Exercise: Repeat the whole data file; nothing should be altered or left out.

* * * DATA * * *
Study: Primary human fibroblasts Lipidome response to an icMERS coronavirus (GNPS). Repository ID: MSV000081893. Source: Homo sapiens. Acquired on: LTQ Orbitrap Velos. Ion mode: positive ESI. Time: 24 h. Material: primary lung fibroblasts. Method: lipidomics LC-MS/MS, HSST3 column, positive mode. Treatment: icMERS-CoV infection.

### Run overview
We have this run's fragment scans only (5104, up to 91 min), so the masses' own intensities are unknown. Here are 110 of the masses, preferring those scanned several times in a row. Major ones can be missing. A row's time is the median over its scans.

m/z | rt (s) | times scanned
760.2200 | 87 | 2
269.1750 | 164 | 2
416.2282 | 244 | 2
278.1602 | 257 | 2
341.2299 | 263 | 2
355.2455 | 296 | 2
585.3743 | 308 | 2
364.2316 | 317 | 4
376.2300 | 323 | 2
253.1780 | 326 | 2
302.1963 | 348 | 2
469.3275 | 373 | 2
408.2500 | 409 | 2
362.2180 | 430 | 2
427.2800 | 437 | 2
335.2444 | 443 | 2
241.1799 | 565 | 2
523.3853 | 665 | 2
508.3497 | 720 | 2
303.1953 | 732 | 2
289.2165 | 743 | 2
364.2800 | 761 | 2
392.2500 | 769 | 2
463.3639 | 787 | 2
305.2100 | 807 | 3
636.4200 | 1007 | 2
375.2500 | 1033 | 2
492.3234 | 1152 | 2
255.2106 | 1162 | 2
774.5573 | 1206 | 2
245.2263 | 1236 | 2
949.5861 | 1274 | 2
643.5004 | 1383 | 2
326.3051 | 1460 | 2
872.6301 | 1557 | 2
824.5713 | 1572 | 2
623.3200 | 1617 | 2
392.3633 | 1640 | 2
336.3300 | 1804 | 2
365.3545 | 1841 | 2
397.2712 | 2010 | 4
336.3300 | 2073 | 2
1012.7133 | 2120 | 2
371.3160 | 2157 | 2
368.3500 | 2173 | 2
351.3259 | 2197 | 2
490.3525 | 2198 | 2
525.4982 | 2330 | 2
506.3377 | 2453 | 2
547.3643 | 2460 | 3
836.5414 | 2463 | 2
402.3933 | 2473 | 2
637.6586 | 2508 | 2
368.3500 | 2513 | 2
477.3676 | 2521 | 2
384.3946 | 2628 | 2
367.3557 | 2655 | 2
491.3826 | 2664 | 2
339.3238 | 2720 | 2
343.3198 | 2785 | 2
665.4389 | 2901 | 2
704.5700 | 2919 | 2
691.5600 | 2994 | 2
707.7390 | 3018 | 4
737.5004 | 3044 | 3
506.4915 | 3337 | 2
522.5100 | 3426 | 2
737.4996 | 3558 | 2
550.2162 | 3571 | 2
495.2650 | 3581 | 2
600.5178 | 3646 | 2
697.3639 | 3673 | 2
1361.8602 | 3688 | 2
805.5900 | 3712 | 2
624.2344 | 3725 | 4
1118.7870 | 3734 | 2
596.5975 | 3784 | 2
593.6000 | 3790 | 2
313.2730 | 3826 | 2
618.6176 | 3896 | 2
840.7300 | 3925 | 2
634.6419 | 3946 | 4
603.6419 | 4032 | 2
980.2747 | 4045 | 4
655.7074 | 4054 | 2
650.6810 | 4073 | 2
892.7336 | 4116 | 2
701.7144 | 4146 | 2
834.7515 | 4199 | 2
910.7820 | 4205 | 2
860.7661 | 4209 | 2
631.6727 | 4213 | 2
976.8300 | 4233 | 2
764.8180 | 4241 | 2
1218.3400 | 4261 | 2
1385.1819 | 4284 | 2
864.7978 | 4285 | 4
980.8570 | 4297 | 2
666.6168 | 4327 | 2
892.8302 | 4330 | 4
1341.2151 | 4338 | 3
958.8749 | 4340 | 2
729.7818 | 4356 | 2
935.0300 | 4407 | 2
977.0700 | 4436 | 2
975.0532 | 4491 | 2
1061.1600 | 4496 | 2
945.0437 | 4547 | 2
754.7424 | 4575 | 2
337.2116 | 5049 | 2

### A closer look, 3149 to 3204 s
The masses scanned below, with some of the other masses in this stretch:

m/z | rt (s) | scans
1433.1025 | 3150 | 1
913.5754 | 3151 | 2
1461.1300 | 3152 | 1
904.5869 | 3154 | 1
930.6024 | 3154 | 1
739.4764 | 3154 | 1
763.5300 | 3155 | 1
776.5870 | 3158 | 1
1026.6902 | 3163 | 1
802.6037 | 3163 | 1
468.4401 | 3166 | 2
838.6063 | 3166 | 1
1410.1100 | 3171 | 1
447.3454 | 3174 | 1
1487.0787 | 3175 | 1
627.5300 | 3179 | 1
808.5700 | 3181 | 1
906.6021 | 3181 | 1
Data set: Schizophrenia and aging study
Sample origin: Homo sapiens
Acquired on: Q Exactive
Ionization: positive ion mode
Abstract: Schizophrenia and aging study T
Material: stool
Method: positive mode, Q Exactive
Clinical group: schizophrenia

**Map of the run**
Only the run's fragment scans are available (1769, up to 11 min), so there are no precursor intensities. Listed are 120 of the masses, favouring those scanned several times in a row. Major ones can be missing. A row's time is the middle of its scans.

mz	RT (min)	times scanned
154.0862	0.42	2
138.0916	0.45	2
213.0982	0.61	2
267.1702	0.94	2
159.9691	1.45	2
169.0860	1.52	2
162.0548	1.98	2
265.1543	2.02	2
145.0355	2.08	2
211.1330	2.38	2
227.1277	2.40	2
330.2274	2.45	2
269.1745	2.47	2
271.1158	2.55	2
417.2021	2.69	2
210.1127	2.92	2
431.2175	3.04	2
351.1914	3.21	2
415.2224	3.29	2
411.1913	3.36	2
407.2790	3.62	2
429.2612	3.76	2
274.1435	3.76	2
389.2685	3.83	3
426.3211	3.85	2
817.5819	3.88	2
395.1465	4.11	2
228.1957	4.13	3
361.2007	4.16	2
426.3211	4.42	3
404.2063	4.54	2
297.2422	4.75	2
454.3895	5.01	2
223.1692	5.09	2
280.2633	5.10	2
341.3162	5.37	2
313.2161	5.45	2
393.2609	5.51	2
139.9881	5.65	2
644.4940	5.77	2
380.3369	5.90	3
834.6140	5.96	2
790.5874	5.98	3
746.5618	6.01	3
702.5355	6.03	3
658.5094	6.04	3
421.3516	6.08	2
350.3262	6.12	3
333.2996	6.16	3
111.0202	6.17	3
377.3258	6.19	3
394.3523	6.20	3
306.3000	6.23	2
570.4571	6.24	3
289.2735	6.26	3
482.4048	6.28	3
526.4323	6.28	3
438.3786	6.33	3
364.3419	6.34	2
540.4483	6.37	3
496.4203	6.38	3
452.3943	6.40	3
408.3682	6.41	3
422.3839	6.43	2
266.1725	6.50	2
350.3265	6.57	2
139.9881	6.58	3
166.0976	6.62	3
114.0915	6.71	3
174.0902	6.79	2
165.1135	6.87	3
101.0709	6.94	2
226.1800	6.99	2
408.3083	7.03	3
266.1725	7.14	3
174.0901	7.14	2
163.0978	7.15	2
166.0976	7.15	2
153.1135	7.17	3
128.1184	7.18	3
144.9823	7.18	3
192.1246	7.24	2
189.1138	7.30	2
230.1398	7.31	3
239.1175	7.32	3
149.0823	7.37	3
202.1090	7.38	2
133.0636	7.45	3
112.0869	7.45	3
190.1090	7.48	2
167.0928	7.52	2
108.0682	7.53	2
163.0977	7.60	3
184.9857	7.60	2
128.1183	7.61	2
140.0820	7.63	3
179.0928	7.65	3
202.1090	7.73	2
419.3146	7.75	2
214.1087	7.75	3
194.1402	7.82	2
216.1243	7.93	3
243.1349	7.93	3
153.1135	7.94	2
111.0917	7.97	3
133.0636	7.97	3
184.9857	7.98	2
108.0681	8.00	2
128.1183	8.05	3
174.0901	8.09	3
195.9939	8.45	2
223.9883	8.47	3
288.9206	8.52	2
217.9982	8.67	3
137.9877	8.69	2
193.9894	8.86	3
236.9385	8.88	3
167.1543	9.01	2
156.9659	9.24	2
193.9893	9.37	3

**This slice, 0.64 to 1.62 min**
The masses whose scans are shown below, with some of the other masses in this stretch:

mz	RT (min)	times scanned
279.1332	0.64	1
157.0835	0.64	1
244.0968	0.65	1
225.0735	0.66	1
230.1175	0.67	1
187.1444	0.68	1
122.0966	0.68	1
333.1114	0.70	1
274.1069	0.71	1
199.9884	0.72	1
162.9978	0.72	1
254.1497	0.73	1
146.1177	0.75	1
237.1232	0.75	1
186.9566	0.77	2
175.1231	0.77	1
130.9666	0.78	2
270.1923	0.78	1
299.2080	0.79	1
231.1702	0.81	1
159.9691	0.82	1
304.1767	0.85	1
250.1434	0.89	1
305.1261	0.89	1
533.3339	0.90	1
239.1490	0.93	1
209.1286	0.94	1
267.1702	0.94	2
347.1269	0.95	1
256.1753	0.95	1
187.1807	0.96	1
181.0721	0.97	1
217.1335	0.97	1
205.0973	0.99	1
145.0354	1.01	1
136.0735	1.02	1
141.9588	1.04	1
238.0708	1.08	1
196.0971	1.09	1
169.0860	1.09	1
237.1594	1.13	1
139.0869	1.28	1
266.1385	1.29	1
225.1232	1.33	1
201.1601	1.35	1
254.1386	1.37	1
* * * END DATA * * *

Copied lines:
Study: Primary human fibroblasts Lipidome response to an icMERS coronavirus (GNPS). Repository ID: MSV000081893. Source: Homo sapiens. Acquired on: LTQ Orbitrap Velos. Ion mode: positive ESI. Time: 24 h. Material: primary lung fibroblasts. Method: lipidomics LC-MS/MS, HSST3 column, positive mode. Treatment: icMERS-CoV infection.

### Run overview
We have this run's fragment scans only (5104, up to 91 min), so the masses' own intensities are unknown. Here are 110 of the masses, preferring those scanned several times in a row. Major ones can be missing. A row's time is the median over its scans.

m/z | rt (s) | times scanned
760.2200 | 87 | 2
269.1750 | 164 | 2
416.2282 | 244 | 2
278.1602 | 257 | 2
341.2299 | 263 | 2
355.2455 | 296 | 2
585.3743 | 308 | 2
364.2316 | 317 | 4
376.2300 | 323 | 2
253.1780 | 326 | 2
302.1963 | 348 | 2
469.3275 | 373 | 2
408.2500 | 409 | 2
362.2180 | 430 | 2
427.2800 | 437 | 2
335.2444 | 443 | 2
241.1799 | 565 | 2
523.3853 | 665 | 2
508.3497 | 720 | 2
303.1953 | 732 | 2
289.2165 | 743 | 2
364.2800 | 761 | 2
392.2500 | 769 | 2
463.3639 | 787 | 2
305.2100 | 807 | 3
636.4200 | 1007 | 2
375.2500 | 1033 | 2
492.3234 | 1152 | 2
255.2106 | 1162 | 2
774.5573 | 1206 | 2
245.2263 | 1236 | 2
949.5861 | 1274 | 2
643.5004 | 1383 | 2
326.3051 | 1460 | 2
872.6301 | 1557 | 2
824.5713 | 1572 | 2
623.3200 | 1617 | 2
392.3633 | 1640 | 2
336.3300 | 1804 | 2
365.3545 | 1841 | 2
397.2712 | 2010 | 4
336.3300 | 2073 | 2
1012.7133 | 2120 | 2
371.3160 | 2157 | 2
368.3500 | 2173 | 2
351.3259 | 2197 | 2
490.3525 | 2198 | 2
525.4982 | 2330 | 2
506.3377 | 2453 | 2
547.3643 | 2460 | 3
836.5414 | 2463 | 2
402.3933 | 2473 | 2
637.6586 | 2508 | 2
368.3500 | 2513 | 2
477.3676 | 2521 | 2
384.3946 | 2628 | 2
367.3557 | 2655 | 2
491.3826 | 2664 | 2
339.3238 | 2720 | 2
343.3198 | 2785 | 2
665.4389 | 2901 | 2
704.5700 | 2919 | 2
691.5600 | 2994 | 2
707.7390 | 3018 | 4
737.5004 | 3044 | 3
506.4915 | 3337 | 2
522.5100 | 3426 | 2
737.4996 | 3558 | 2
550.2162 | 3571 | 2
495.2650 | 3581 | 2
600.5178 | 3646 | 2
697.3639 | 3673 | 2
1361.8602 | 3688 | 2
805.5900 | 3712 | 2
624.2344 | 3725 | 4
1118.7870 | 3734 | 2
596.5975 | 3784 | 2
593.6000 | 3790 | 2
313.2730 | 3826 | 2
618.6176 | 3896 | 2
840.7300 | 3925 | 2
634.6419 | 3946 | 4
603.6419 | 4032 | 2
980.2747 | 4045 | 4
655.7074 | 4054 | 2
650.6810 | 4073 | 2
892.7336 | 4116 | 2
701.7144 | 4146 | 2
834.7515 | 4199 | 2
910.7820 | 4205 | 2
860.7661 | 4209 | 2
631.6727 | 4213 | 2
976.8300 | 4233 | 2
764.8180 | 4241 | 2
1218.3400 | 4261 | 2
1385.1819 | 4284 | 2
864.7978 | 4285 | 4
980.8570 | 4297 | 2
666.6168 | 4327 | 2
892.8302 | 4330 | 4
1341.2151 | 4338 | 3
958.8749 | 4340 | 2
729.7818 | 4356 | 2
935.0300 | 4407 | 2
977.0700 | 4436 | 2
975.0532 | 4491 | 2
1061.1600 | 4496 | 2
945.0437 | 4547 | 2
754.7424 | 4575 | 2
337.2116 | 5049 | 2

### A closer look, 3149 to 3204 s
The masses scanned below, with some of the other masses in this stretch:

m/z | rt (s) | scans
1433.1025 | 3150 | 1
913.5754 | 3151 | 2
1461.1300 | 3152 | 1
904.5869 | 3154 | 1
930.6024 | 3154 | 1
739.4764 | 3154 | 1
763.5300 | 3155 | 1
776.5870 | 3158 | 1
1026.6902 | 3163 | 1
802.6037 | 3163 | 1
468.4401 | 3166 | 2
838.6063 | 3166 | 1
1410.1100 | 3171 | 1
447.3454 | 3174 | 1
1487.0787 | 3175 | 1
627.5300 | 3179 | 1
808.5700 | 3181 | 1
906.6021 | 3181 | 1
Data set: Schizophrenia and aging study
Sample origin: Homo sapiens
Acquired on: Q Exactive
Ionization: positive ion mode
Abstract: Schizophrenia and aging study T
Material: stool
Method: positive mode, Q Exactive
Clinical group: schizophrenia

**Map of the run**
Only the run's fragment scans are available (1769, up to 11 min), so there are no precursor intensities. Listed are 120 of the masses, favouring those scanned several times in a row. Major ones can be missing. A row's time is the middle of its scans.

mz	RT (min)	times scanned
154.0862	0.42	2
138.0916	0.45	2
213.0982	0.61	2
267.1702	0.94	2
159.9691	1.45	2
169.0860	1.52	2
162.0548	1.98	2
265.1543	2.02	2
145.0355	2.08	2
211.1330	2.38	2
227.1277	2.40	2
330.2274	2.45	2
269.1745	2.47	2
271.1158	2.55	2
417.2021	2.69	2
210.1127	2.92	2
431.2175	3.04	2
351.1914	3.21	2
415.2224	3.29	2
411.1913	3.36	2
407.2790	3.62	2
429.2612	3.76	2
274.1435	3.76	2
389.2685	3.83	3
426.3211	3.85	2
817.5819	3.88	2
395.1465	4.11	2
228.1957	4.13	3
361.2007	4.16	2
426.3211	4.42	3
404.2063	4.54	2
297.2422	4.75	2
454.3895	5.01	2
223.1692	5.09	2
280.2633	5.10	2
341.3162	5.37	2
313.2161	5.45	2
393.2609	5.51	2
139.9881	5.65	2
644.4940	5.77	2
380.3369	5.90	3
834.6140	5.96	2
790.5874	5.98	3
746.5618	6.01	3
702.5355	6.03	3
658.5094	6.04	3
421.3516	6.08	2
350.3262	6.12	3
333.2996	6.16	3
111.0202	6.17	3
377.3258	6.19	3
394.3523	6.20	3
306.3000	6.23	2
570.4571	6.24	3
289.2735	6.26	3
482.4048	6.28	3
526.4323	6.28	3
438.3786	6.33	3
364.3419	6.34	2
540.4483	6.37	3
496.4203	6.38	3
452.3943	6.40	3
408.3682	6.41	3
422.3839	6.43	2
266.1725	6.50	2
350.3265	6.57	2
139.9881	6.58	3
166.0976	6.62	3
114.0915	6.71	3
174.0902	6.79	2
165.1135	6.87	3
101.0709	6.94	2
226.1800	6.99	2
408.3083	7.03	3
266.1725	7.14	3
174.0901	7.14	2
163.0978	7.15	2
166.0976	7.15	2
153.1135	7.17	3
128.1184	7.18	3
144.9823	7.18	3
192.1246	7.24	2
189.1138	7.30	2
230.1398	7.31	3
239.1175	7.32	3
149.0823	7.37	3
202.1090	7.38	2
133.0636	7.45	3
112.0869	7.45	3
190.1090	7.48	2
167.0928	7.52	2
108.0682	7.53	2
163.0977	7.60	3
184.9857	7.60	2
128.1183	7.61	2
140.0820	7.63	3
179.0928	7.65	3
202.1090	7.73	2
419.3146	7.75	2
214.1087	7.75	3
194.1402	7.82	2
216.1243	7.93	3
243.1349	7.93	3
153.1135	7.94	2
111.0917	7.97	3
133.0636	7.97	3
184.9857	7.98	2
108.0681	8.00	2
128.1183	8.05	3
174.0901	8.09	3
195.9939	8.45	2
223.9883	8.47	3
288.9206	8.52	2
217.9982	8.67	3
137.9877	8.69	2
193.9894	8.86	3
236.9385	8.88	3
167.1543	9.01	2
156.9659	9.24	2
193.9893	9.37	3

**This slice, 0.64 to 1.62 min**
The masses whose scans are shown below, with some of the other masses in this stretch:

mz	RT (min)	times scanned
279.1332	0.64	1
157.0835	0.64	1
244.0968	0.65	1
225.0735	0.66	1
230.1175	0.67	1
187.1444	0.68	1
122.0966	0.68	1
333.1114	0.70	1
274.1069	0.71	1
199.9884	0.72	1
162.9978	0.72	1
254.1497	0.73	1
146.1177	0.75	1
237.1232	0.75	1
186.9566	0.77	2
175.1231	0.77	1
130.9666	0.78	2
270.1923	0.78	1
299.2080	0.79	1
231.1702	0.81	1
159.9691	0.82	1
304.1767	0.85	1
250.1434	0.89	1
305.1261	0.89	1
533.3339	0.90	1
239.1490	0.93	1
209.1286	0.94	1
267.1702	0.94	2
347.1269	0.95	1
256.1753	0.95	1
187.1807	0.96	1
181.0721	0.97	1
217.1335	0.97	1
205.0973	0.99	1
145.0354	1.01	1
136.0735	1.02	1
141.9588	1.04	1
238.0708	1.08	1
196.0971	1.09	1
169.0860	1.09	1
237.1594	1.13	1
139.0869	1.28	1
266.1385	1.29	1
225.1232	1.33	1
201.1601	1.35	1
254.1386	1.37	1